“Remember that any goodbye makes room for a hello.” Kristin Armstrong.
On Sunday, I ran the Chicago Marathon on its 40th anniversary. I am incredibly grateful that I had the chance to run the marathon and do not take for granted my body’s ability to do so. I am even more grateful that it is over and to be back home with my kids. Every marathon teaches you some lessons, both in the training cycle and in the race itself. The truth is, I probably should not have signed up for this race in the first place, although I have no regrets and am glad that I did not defer my entry. I should start by saying that the marathon itself was incredibly well-organized, and that the Chicago spectators and crowds were unlike anything I have seen anywhere else. I would highly recommend it for anyone who is thinking of running it. I can also tell you that there is a good chance that in addition to being my third marathon, it will be my last one.
This was the slowest of my three marathons (4 hours, 55 minutes, 20 seconds) for several reasons. I did not get a chance to train as well as I did for my prior marathons and only got in one 20-miler. Chicago was unusually hot that day. I also had a few minor injuries during my training, and at mile 5, I suddenly felt my left knee buckle. My immediate thoughts were I may not be able to finish this today, followed by I hope this doesn’t force me to be sidelined from running for a while. I promised myself that if my knee pain got worse and my knee progressively swelled, I would stop the race to preserve my ability to run in the longterm. I slowed down my pace by about a full minute per mile and was able to finish, but other than the crowds and the energy, I wasn’t enjoying it.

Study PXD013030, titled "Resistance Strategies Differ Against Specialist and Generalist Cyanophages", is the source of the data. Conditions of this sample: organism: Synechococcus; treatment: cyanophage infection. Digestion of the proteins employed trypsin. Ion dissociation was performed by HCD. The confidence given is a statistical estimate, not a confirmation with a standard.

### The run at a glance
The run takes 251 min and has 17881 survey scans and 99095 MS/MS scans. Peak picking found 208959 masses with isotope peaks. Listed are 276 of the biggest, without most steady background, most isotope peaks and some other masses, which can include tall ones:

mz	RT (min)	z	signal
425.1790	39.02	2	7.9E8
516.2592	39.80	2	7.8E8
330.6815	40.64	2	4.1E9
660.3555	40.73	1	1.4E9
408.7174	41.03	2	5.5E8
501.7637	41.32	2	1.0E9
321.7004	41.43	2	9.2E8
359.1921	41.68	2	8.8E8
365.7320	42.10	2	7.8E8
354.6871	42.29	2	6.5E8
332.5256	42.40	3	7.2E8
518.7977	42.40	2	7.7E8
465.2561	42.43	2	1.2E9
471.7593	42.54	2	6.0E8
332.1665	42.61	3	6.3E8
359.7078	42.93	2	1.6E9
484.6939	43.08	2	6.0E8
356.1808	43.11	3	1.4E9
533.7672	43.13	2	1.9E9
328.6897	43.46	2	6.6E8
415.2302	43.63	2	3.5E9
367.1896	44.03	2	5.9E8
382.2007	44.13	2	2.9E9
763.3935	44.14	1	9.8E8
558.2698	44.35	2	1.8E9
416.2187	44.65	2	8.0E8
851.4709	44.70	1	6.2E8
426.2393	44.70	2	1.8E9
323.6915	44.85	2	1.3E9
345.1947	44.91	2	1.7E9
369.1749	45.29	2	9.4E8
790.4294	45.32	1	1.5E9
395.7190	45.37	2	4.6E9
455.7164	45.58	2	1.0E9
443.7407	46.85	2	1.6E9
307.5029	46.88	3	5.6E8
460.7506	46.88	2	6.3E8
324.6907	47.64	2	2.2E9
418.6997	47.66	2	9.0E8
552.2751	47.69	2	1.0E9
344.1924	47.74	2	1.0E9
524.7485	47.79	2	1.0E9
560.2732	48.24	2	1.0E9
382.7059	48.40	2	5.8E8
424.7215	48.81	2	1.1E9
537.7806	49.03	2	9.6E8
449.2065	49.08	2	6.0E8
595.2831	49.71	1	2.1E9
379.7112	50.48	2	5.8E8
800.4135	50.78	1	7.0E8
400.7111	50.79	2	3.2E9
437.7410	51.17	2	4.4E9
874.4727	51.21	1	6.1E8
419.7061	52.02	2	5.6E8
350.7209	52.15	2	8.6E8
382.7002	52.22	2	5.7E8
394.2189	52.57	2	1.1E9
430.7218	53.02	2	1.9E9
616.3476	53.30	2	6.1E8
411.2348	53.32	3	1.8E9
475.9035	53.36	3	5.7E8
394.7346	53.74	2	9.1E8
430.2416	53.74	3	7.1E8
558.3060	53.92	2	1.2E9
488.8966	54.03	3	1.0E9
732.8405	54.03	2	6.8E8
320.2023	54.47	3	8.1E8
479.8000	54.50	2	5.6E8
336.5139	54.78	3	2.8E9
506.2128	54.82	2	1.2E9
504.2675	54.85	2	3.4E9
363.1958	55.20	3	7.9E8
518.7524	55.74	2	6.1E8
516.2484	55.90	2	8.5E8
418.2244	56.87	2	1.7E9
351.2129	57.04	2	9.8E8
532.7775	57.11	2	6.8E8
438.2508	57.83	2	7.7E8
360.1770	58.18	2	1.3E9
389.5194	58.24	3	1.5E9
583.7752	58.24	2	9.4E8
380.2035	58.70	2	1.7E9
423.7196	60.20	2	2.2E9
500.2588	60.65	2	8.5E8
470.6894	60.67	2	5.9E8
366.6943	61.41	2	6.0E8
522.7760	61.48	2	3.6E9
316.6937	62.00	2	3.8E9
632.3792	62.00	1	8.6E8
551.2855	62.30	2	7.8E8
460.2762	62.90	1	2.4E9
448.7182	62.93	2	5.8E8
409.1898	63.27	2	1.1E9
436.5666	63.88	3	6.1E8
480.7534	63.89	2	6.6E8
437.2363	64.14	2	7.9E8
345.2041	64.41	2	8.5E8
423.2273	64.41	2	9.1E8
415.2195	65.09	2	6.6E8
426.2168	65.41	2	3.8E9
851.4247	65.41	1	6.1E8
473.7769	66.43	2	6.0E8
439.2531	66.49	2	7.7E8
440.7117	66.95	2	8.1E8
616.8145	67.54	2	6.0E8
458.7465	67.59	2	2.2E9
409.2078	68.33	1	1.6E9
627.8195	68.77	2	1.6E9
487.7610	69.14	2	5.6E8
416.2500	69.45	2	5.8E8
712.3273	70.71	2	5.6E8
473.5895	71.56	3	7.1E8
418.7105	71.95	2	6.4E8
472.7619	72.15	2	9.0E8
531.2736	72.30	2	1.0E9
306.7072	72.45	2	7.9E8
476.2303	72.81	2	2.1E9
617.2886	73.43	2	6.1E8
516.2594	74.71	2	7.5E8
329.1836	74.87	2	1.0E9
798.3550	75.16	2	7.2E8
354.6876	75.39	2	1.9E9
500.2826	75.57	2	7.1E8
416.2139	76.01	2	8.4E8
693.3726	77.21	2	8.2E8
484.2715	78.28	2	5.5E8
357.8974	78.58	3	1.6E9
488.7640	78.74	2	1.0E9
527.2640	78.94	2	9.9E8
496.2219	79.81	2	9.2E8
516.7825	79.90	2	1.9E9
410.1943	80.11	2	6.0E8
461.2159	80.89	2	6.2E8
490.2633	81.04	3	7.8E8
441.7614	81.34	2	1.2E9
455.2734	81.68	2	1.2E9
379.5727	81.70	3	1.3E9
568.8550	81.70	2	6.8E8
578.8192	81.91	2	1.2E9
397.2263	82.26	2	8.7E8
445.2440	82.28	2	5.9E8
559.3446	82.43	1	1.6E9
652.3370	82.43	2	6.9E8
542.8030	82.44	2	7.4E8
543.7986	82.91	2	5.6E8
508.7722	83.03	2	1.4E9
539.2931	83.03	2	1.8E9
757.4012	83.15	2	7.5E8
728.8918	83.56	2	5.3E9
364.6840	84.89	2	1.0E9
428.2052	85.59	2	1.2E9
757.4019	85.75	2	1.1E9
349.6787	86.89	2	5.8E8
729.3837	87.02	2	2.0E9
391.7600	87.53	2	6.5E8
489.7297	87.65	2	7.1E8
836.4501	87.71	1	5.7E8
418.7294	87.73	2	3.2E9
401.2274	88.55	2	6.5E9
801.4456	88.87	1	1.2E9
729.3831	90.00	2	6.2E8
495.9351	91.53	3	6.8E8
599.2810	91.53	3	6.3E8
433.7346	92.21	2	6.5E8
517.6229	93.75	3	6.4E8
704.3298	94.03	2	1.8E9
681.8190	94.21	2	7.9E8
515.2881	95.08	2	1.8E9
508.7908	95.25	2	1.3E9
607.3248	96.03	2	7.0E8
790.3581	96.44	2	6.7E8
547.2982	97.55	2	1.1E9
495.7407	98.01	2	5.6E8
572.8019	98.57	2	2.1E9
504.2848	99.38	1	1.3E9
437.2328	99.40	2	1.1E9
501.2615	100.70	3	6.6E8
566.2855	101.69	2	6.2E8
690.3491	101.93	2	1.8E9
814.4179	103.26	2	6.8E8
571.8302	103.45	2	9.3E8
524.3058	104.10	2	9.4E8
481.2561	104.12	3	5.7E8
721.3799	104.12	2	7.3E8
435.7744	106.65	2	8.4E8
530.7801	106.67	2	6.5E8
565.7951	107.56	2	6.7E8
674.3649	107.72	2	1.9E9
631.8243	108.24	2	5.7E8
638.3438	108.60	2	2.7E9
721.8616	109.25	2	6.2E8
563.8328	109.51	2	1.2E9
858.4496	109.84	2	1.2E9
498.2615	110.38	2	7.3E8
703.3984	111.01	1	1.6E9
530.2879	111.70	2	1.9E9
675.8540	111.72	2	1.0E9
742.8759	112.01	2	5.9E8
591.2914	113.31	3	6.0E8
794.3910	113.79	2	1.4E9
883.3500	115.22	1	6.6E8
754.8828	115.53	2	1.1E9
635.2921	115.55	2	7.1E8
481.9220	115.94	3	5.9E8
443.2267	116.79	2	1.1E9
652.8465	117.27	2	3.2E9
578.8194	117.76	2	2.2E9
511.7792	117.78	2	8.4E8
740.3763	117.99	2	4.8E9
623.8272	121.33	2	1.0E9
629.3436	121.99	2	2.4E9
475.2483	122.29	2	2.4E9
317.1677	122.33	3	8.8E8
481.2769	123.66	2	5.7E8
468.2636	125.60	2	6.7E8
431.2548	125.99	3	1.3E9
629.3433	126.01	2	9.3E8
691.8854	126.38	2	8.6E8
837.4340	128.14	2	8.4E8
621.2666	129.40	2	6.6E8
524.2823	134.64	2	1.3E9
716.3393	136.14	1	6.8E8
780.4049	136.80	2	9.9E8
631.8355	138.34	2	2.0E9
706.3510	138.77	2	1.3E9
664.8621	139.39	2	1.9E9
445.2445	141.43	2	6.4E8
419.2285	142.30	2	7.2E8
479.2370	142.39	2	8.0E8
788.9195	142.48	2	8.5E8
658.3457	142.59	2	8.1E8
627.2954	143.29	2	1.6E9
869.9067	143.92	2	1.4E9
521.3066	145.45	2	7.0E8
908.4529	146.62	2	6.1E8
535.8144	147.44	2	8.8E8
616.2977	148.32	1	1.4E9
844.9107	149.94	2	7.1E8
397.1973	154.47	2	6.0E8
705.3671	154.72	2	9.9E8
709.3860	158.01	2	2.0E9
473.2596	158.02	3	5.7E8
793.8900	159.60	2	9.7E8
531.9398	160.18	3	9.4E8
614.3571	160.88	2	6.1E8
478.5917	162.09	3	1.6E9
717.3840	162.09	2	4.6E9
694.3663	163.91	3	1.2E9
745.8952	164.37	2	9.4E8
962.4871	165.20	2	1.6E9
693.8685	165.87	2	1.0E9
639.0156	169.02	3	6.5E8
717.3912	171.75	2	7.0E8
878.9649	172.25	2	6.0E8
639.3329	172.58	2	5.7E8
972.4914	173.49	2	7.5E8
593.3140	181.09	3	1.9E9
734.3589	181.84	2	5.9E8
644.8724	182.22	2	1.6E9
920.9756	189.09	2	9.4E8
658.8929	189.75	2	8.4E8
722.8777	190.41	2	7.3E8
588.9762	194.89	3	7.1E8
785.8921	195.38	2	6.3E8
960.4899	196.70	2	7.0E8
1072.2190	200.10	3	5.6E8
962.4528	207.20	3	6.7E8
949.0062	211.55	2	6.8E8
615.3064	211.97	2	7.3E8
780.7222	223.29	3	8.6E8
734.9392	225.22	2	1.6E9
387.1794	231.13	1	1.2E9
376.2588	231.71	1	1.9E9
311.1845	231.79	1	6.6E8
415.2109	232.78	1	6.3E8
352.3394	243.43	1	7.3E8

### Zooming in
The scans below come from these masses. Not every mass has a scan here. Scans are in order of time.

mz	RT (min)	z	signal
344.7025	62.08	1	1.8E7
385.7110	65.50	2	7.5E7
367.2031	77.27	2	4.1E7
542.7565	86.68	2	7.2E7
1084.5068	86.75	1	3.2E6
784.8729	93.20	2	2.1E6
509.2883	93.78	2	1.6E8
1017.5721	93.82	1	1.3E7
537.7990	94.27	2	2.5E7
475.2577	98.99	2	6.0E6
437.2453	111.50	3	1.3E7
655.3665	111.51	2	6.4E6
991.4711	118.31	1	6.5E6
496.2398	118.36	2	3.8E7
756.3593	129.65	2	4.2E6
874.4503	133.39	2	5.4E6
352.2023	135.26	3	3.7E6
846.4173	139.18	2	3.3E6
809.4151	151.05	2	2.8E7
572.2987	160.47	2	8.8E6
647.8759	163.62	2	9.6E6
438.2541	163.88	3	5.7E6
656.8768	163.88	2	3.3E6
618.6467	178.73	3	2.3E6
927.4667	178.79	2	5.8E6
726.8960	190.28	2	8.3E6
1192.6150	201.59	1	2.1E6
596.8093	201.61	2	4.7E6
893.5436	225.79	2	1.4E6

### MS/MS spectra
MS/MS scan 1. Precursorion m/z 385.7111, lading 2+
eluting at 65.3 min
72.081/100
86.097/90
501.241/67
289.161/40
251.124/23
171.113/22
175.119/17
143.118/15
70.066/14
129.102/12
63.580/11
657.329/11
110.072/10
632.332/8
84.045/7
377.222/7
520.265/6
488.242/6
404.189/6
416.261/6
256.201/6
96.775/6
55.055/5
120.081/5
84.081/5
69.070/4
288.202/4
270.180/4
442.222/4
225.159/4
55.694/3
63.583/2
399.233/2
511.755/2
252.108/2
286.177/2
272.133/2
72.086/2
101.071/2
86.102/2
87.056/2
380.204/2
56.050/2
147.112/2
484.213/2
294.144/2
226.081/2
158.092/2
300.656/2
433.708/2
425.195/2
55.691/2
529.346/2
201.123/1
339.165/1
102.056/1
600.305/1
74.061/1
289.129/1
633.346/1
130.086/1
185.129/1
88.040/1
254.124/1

The main reason that this was my slowest marathon is that my heart was never fully in it from the first place. My heart was heavy with the thought of leaving my kids who are going through some critical developmental issues and need their mother now much more than they did as toddlers. During training, I kept picturing myself in a hotel room without my kids and asking myself what the hell are you doing here. The week prior to the marathon, the Vegas shooting gave me a feeling of hopelessness and despair. I was nervous to fly to Chicago alone, and nervous to be in a crowd of 40,000 people, despite multiple emails giving us reassurances about extra security measures. During the race, I kept telling myself, “after today, you never have to do this again. You never have to run another 20-miler again, but you came here to finish this race.” I kept reminding myself that I had left my kids to do this, that they were tracking me. “You never have to do this again” became the mantra that I kept repeating until the end.
The highlights of the overall weekend were definitely getting to carb load with Teresa and Jessie who came from Austin to run it. We were in the same wave as well, so we got to start together. I’m also thankful for one of my running partners from LA who came and cheered me on and organized our post-marathon dinner. And again, I can’t overstate what a great marathon it is for someone in the right state of mind to run it.